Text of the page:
Newspaper article St Louis Post-Dispatch (MO)

Cincinnati Uses Depth Charges to Sink Cardinals

Newspaper article St Louis Post-Dispatch (MO)

Cincinnati Uses Depth Charges to Sink Cardinals

Article excerpt

One of the reasons the Cincinnati Reds could go far in postseason play this season is that they surely have the best 25-man roster in the National League.

The Reds have a veteran crew of extra men, and Davey Johnson deployed a handful to face the Cardinals on Wednesday night at Busch Stadium after Cincinnati lost the first two games of a four-game series. All of them produced offensively as the Reds, behind NL newcomer David Wells, beat the Cardinals 3-1 before a crowd of 19,286 (21,092 paid).

What could have been the Cardinals' first three-game winning streak since early July was short-circuited as Wells, 3-1 with the Reds after coming from Detroit, held them to six hits, striking out six. The Cardinals' offense was curtailed even further when home plate umpire Ed Rapuano ejected Brian Jordan, the club's best hitter, after a second-inning strikeout by Jordan.

Wells, a 6-foot-4 lefthander, gives Cincinnati three strong lefthanders - the others are John Smiley and Pete Schourek - to take into a potential National League Championship Series against the Atlanta Braves, a predominantly lefthanded-hitting team.

Jerome Walton, one Reds bench player, opened the game with a home run. Another, Mariano Duncan, started a two-run fifth with a single. This inning was capped by a two-run double by reserve third baseman Mark Lewis.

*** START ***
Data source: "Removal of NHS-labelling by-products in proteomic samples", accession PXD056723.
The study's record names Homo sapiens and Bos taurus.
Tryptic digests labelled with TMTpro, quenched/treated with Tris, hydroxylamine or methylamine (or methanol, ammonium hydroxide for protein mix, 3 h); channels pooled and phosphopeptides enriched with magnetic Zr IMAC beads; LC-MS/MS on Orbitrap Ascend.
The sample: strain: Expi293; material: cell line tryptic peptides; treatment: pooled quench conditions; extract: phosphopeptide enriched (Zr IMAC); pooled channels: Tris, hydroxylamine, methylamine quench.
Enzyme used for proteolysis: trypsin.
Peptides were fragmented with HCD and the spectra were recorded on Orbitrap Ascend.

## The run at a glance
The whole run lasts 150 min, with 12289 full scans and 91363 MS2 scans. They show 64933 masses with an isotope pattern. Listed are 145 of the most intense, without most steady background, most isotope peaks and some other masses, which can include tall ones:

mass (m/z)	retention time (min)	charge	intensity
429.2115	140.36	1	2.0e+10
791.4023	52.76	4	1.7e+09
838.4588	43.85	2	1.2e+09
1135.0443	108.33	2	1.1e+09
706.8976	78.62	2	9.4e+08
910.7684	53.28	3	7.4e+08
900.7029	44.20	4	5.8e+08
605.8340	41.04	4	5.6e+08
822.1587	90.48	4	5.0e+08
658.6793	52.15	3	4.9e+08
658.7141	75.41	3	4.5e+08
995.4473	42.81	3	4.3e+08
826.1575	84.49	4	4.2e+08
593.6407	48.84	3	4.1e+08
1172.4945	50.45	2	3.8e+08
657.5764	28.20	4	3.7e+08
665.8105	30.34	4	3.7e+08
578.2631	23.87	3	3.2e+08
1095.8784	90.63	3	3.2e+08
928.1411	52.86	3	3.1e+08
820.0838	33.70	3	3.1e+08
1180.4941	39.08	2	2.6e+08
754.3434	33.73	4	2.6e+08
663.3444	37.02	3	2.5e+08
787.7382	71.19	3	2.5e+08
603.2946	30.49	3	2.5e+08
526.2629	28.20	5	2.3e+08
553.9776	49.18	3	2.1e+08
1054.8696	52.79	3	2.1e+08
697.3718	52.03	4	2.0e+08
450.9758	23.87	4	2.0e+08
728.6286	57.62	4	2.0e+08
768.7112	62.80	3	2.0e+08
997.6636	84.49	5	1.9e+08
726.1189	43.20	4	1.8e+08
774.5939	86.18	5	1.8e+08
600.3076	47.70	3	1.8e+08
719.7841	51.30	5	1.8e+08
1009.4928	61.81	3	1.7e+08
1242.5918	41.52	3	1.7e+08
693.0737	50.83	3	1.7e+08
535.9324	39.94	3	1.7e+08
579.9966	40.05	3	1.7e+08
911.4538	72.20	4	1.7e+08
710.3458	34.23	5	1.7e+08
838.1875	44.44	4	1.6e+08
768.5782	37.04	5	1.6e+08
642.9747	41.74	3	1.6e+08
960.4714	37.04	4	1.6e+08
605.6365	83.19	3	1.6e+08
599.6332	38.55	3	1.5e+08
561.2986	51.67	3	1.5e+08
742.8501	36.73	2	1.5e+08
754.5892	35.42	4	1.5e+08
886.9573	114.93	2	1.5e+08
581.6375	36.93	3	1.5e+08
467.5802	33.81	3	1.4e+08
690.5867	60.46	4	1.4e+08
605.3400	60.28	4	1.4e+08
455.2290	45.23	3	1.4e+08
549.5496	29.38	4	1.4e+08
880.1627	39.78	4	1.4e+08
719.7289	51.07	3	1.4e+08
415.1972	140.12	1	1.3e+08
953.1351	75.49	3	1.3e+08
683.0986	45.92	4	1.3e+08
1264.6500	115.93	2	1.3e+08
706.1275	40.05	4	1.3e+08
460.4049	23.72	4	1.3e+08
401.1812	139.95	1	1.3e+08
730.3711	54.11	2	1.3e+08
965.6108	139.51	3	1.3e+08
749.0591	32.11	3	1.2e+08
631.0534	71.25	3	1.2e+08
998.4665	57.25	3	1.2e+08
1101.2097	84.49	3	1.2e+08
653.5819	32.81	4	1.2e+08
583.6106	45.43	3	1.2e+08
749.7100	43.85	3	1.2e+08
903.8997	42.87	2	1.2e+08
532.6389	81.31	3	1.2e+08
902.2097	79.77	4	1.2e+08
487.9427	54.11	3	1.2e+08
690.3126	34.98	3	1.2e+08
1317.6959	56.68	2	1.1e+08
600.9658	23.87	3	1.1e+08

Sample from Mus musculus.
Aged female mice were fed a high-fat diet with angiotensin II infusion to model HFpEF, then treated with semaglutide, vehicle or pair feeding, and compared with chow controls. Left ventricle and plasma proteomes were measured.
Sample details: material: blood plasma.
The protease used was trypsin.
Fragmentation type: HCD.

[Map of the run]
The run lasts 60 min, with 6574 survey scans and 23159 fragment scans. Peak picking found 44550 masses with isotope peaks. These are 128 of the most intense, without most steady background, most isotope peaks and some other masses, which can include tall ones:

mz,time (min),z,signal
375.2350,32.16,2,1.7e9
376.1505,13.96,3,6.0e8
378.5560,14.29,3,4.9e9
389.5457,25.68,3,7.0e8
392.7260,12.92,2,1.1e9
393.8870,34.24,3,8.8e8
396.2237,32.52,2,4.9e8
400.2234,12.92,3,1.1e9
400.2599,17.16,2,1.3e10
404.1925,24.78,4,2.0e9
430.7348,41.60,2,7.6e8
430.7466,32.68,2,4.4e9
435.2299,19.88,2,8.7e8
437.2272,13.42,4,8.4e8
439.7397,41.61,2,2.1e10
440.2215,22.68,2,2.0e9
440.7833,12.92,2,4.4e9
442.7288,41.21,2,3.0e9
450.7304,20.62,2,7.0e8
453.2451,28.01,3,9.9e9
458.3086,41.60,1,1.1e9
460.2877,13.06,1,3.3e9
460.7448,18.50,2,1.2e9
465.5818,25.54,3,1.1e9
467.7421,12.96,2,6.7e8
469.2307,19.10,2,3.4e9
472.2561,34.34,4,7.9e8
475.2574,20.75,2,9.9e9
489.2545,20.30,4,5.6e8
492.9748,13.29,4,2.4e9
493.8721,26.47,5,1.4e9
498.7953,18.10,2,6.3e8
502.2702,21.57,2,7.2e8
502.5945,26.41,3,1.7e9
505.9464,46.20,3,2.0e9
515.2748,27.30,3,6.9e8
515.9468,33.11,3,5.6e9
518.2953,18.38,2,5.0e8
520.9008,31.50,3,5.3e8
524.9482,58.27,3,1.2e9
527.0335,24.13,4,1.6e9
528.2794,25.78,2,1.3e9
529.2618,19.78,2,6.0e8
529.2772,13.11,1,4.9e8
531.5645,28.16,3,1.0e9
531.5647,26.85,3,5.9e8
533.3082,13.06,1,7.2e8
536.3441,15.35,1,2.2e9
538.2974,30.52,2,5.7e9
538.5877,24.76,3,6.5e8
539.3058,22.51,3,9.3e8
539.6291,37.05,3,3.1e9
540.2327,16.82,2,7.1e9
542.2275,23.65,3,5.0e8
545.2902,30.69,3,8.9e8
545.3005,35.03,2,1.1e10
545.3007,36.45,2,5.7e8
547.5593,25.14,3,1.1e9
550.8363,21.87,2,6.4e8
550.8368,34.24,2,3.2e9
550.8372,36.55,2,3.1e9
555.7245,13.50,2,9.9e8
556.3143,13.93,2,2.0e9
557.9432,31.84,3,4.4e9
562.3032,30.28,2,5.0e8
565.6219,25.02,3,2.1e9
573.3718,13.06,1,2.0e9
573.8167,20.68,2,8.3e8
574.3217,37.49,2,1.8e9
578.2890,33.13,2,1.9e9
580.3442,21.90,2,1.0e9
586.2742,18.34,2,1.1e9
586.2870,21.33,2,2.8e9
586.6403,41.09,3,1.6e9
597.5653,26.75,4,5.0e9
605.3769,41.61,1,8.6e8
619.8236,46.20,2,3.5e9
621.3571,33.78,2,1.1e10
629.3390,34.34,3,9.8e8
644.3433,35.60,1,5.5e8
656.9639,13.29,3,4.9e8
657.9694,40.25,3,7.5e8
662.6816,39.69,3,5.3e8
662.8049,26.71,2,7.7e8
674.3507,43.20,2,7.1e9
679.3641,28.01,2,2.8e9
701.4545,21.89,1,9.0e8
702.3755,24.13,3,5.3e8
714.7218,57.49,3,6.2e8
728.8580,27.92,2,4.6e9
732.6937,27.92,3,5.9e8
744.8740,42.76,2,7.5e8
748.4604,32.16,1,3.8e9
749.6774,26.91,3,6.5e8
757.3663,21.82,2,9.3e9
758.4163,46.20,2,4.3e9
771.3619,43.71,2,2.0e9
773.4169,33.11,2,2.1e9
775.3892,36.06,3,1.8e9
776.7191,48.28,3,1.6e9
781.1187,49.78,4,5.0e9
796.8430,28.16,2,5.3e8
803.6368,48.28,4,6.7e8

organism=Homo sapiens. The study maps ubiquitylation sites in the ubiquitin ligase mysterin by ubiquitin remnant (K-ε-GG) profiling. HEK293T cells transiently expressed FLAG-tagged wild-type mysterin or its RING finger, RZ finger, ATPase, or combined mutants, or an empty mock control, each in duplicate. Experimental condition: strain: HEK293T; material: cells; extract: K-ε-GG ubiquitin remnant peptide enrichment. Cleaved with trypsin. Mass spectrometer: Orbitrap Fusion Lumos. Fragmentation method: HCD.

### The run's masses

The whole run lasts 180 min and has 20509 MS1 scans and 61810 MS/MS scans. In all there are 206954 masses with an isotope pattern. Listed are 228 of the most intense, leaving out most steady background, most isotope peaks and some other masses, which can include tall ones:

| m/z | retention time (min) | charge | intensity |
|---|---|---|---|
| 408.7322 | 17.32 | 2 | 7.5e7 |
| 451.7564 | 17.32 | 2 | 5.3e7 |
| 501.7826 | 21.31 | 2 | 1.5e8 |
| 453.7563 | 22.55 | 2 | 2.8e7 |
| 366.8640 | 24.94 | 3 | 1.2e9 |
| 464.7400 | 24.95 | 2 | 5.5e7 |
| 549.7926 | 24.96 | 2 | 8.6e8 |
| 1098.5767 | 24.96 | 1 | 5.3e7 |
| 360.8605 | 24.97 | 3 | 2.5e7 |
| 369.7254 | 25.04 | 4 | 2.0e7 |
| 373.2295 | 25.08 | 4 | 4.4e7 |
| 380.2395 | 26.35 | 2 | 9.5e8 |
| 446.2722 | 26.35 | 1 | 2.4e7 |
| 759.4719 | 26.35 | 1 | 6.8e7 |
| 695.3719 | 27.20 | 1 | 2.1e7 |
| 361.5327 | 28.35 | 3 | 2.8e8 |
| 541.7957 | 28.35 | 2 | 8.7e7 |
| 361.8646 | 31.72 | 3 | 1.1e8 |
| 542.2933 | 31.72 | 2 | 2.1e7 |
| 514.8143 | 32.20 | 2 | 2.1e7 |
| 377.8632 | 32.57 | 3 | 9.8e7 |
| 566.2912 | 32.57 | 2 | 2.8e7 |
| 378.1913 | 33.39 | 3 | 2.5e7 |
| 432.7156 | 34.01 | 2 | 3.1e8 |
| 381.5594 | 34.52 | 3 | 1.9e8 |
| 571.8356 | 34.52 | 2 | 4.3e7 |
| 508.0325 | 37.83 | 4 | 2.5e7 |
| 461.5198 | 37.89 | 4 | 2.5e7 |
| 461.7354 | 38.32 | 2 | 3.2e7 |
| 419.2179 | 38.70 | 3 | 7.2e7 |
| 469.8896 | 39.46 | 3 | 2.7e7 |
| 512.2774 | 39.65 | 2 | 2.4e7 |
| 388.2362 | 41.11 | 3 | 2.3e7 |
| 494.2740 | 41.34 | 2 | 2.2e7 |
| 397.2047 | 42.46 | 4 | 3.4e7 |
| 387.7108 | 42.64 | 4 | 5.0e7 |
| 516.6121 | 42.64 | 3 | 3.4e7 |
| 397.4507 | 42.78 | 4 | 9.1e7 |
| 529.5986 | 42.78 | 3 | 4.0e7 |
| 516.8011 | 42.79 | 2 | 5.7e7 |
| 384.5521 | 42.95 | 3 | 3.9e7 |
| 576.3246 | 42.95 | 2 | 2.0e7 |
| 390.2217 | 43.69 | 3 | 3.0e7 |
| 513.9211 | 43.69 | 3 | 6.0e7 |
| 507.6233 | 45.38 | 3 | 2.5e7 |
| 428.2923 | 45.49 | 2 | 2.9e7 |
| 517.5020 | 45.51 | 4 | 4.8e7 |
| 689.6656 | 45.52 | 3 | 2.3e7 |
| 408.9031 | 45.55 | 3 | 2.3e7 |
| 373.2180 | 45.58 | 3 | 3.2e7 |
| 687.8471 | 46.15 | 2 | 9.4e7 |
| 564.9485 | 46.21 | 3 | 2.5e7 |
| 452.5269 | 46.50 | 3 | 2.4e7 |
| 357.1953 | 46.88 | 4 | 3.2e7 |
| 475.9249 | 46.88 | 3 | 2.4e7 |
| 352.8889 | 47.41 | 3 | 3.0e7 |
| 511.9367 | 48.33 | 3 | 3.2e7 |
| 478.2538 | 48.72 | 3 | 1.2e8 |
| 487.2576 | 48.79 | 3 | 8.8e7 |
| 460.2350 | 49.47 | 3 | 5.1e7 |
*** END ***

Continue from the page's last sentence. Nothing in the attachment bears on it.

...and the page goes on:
Cardinals starter Allen Watson (5-5), who struck out a career-high eight, had given up just two earned runs in his past 28 innings. But Walton drilled Watson's fourth pitch of the game for his sixth homer of the season, four of them leading off games.

An inning later, Jordan stood in the batters' box for a few seconds after being called out on strikes and then made a motion toward the dirt with his bat, as if to draw a line. This didn't sit well with Rapuano, who thumbed Jordan, thus ending his hitting streak at 13 games.

Jordan tried to offer a close-up rebuttal to Rapuano but was restrained by manager Mike Jorgensen, who, according to National Football League parlance, had Jordan "in the grasp."

Rapuano said: "He drew a line on me, way inside, as if to say I missed the pitch. So I've got no choice. My hands were tied. That's showing me up, so I ran him. …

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